Sarah Roberts discusses why your employees will be running your company in five years. (Although she admits that in many ways employees are already running your company now.)
[These are my notes from the Enterprise 2.0 Conference 2011 in Boston. Since I’m publishing them as soon as possible after the end of a session, they may contain the occasional typographical or grammatical error. Please excuse those. To the extent I’ve made any editorial comments, I’ve shown those in brackets.]
- Why Organizations Are Losing Control.In most organizations, employees are “choiceless doers.” They are directed to act in a particular way, but rarely have choices or the discretion to act. Rather, the decisions and choices are made exclusively by senior management. This approach communicates the message that employees should check their brains at the door. This leads to disengagement and declining service quality. Now, however, there are indicators that employees are not just sitting back. Some high performers are leaving the company and are not giving their best companies to the company while they are there. (You may be able to make information flow down, but can you make knowledge flow up?) Others are withholding on discretionary effort. Since their hearts are not in their jobs, they are not going above and beyond to get the job done. Meanwhile, others act subversively — just to get their jobs done.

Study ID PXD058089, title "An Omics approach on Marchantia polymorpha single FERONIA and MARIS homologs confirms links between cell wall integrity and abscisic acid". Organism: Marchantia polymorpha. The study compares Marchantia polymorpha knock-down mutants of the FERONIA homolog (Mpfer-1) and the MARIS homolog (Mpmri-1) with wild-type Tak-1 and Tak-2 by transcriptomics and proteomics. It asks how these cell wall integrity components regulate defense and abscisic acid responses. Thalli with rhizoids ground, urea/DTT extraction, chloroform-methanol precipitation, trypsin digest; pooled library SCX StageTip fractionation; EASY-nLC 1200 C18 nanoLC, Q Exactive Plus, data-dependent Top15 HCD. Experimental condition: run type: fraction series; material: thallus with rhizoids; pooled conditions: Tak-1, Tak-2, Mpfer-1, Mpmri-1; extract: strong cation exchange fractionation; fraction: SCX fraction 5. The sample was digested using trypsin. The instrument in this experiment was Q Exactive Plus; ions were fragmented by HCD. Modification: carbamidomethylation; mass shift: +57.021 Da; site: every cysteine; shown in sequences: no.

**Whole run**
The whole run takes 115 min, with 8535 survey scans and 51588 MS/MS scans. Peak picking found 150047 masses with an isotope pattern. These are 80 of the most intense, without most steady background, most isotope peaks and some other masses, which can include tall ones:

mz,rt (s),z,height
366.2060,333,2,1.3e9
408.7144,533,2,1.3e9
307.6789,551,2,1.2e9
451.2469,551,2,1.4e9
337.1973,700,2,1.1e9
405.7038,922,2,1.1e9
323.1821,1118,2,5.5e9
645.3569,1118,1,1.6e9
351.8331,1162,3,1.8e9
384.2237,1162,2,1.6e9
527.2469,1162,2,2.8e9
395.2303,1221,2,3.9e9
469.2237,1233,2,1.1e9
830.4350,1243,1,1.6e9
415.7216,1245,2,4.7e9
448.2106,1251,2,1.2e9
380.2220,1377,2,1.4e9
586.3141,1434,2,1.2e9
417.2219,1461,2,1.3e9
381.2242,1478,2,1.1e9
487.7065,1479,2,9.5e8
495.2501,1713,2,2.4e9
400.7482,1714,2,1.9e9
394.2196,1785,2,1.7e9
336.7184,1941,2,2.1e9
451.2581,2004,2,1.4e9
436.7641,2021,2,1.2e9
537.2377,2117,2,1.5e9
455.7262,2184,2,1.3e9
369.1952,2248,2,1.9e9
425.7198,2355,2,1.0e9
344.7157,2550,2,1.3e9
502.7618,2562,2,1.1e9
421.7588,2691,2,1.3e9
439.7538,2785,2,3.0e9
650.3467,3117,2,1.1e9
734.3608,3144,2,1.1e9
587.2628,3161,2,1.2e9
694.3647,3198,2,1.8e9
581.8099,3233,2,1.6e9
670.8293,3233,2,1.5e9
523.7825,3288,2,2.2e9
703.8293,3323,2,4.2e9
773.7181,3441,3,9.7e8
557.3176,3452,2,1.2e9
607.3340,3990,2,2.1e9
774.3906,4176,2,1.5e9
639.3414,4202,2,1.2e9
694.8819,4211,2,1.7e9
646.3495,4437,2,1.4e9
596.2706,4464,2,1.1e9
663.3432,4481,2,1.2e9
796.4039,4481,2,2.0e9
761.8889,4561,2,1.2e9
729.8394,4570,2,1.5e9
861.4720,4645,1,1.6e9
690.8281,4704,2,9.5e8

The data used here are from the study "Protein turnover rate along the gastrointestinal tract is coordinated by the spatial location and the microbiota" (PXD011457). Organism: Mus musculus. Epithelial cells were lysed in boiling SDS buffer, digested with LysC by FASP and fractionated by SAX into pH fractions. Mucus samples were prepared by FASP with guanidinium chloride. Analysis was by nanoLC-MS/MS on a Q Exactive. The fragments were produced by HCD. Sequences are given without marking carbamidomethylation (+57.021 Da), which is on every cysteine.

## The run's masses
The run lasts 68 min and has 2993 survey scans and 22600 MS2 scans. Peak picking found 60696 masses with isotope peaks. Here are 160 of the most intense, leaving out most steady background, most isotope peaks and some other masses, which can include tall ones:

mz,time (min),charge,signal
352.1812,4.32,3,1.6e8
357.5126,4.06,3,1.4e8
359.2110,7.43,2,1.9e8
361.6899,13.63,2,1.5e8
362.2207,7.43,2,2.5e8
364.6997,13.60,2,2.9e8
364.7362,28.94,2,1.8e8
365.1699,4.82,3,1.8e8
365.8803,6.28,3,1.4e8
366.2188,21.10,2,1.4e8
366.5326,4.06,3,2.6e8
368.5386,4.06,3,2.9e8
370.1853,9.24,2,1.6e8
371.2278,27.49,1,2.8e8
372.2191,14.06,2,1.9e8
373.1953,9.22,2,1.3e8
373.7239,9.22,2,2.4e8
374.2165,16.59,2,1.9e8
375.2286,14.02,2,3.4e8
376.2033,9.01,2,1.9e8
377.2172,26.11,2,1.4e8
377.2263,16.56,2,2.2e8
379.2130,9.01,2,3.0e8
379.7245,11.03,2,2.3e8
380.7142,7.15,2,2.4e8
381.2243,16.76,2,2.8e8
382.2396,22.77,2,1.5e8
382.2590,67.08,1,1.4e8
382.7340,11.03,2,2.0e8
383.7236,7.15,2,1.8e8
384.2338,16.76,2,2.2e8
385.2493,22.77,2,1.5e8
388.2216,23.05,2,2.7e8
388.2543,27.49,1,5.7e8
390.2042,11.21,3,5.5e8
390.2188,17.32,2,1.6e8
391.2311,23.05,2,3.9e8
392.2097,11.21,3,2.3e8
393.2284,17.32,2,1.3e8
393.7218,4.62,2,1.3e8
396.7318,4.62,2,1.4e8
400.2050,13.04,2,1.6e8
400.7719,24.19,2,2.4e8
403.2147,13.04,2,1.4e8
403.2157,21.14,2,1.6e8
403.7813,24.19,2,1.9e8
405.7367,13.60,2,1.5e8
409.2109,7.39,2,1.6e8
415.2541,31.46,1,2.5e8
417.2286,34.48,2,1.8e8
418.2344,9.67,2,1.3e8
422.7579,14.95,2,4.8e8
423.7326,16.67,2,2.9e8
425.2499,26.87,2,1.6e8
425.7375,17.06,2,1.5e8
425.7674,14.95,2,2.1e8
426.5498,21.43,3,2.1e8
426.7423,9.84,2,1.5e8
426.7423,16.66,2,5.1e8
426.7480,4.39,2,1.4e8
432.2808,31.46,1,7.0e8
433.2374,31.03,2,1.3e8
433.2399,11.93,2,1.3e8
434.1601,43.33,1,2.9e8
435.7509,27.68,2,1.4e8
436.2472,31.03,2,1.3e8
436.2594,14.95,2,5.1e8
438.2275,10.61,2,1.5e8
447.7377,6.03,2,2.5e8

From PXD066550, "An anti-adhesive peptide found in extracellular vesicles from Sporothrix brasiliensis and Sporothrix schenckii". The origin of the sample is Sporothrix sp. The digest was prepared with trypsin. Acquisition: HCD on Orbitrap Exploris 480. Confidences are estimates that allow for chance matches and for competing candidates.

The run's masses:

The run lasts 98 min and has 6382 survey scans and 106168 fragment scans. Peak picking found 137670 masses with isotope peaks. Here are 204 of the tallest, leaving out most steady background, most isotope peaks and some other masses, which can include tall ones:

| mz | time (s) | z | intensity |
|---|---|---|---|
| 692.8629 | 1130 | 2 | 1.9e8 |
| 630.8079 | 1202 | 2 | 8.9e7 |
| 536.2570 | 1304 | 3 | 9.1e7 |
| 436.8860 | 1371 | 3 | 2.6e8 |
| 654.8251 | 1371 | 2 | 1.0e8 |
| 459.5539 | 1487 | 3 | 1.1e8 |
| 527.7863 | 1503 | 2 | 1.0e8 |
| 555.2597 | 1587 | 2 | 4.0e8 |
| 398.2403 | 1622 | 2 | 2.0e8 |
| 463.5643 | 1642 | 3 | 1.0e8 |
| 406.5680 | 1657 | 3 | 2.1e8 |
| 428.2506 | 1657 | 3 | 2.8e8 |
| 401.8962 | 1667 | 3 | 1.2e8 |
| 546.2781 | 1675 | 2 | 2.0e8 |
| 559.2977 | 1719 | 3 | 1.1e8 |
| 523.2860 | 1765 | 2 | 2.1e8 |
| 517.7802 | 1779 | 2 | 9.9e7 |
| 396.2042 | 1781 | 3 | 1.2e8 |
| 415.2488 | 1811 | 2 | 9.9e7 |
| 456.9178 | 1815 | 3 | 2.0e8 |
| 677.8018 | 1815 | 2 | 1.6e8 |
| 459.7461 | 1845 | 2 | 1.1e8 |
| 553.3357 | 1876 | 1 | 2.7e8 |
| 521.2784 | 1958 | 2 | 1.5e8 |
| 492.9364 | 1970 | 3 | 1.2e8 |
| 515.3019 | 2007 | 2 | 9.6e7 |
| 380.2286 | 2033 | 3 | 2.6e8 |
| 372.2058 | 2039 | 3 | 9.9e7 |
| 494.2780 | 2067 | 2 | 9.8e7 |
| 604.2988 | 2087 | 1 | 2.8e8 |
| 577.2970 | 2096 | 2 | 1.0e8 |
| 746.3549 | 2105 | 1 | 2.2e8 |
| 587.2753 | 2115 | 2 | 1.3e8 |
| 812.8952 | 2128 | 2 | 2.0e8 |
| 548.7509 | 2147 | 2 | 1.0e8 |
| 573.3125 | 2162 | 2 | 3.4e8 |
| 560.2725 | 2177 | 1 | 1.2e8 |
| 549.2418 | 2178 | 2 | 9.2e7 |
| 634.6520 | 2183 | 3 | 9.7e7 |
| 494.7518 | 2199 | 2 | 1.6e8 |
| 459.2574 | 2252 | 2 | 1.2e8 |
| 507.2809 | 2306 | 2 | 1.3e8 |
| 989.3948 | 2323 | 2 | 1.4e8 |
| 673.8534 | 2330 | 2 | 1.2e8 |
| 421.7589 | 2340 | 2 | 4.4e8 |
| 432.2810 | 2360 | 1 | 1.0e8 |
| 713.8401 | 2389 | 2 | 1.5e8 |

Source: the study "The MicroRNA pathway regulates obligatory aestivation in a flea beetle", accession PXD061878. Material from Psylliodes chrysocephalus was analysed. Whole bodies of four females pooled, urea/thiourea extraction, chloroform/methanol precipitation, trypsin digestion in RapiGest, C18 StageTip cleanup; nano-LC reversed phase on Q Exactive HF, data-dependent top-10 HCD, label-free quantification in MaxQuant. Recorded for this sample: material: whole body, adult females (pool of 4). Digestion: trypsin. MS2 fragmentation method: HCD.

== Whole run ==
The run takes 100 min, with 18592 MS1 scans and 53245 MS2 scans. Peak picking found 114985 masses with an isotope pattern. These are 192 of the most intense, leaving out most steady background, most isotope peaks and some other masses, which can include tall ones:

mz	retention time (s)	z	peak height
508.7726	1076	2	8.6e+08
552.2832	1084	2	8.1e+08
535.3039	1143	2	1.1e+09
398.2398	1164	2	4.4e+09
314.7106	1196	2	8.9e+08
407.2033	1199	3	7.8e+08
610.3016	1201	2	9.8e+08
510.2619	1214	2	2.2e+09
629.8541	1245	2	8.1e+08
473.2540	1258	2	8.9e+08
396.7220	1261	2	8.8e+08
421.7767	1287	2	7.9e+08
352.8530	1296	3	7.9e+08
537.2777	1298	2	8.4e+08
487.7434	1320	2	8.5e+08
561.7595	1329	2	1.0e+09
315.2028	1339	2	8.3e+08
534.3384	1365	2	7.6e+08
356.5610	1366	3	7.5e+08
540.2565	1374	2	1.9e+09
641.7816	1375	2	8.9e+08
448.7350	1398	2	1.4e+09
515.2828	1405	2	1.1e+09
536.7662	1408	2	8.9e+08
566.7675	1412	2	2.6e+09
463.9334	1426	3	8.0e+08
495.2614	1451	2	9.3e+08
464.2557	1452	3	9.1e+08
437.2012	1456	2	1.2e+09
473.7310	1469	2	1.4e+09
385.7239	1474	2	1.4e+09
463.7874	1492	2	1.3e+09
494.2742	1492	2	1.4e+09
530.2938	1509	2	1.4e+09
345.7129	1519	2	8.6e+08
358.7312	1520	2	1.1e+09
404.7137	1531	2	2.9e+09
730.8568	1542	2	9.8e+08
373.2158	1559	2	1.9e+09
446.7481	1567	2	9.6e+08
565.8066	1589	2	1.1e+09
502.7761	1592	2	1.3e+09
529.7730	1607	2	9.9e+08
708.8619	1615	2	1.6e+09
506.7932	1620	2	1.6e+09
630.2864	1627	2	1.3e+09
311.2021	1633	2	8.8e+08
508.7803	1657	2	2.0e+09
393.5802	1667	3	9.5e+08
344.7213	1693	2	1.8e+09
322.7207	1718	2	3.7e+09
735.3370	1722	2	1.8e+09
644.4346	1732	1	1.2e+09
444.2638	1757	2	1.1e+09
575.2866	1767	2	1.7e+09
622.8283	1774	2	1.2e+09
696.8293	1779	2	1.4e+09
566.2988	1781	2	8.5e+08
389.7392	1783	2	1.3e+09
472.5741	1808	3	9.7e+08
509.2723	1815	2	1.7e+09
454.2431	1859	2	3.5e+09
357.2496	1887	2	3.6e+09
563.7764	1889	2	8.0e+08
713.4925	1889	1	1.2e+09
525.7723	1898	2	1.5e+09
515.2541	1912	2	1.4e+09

- Change Management Must ChangeIt’s no longer about just getting buy-in. (Sarah Roberts believes that buy-in is just code for forcing people lower down the chain to agree to decisions made higher up the chain.) It’s also no longer about three-year change management plans. Since change is constant and needs to happen quickly, we no longer have the luxury of a long lead time.
- Allow Bold DiscretionRitz Carleton gives employees an allowance of $2000 per day to solve customer problems or to make a customer’s experience delightful. In reality, employees spend much less, but by giving them the freedom and resources to act, they innovate and move the company forward. This prompts employee engagement and accountability.
- Giving Up Control Need Not Mean Being Out of Control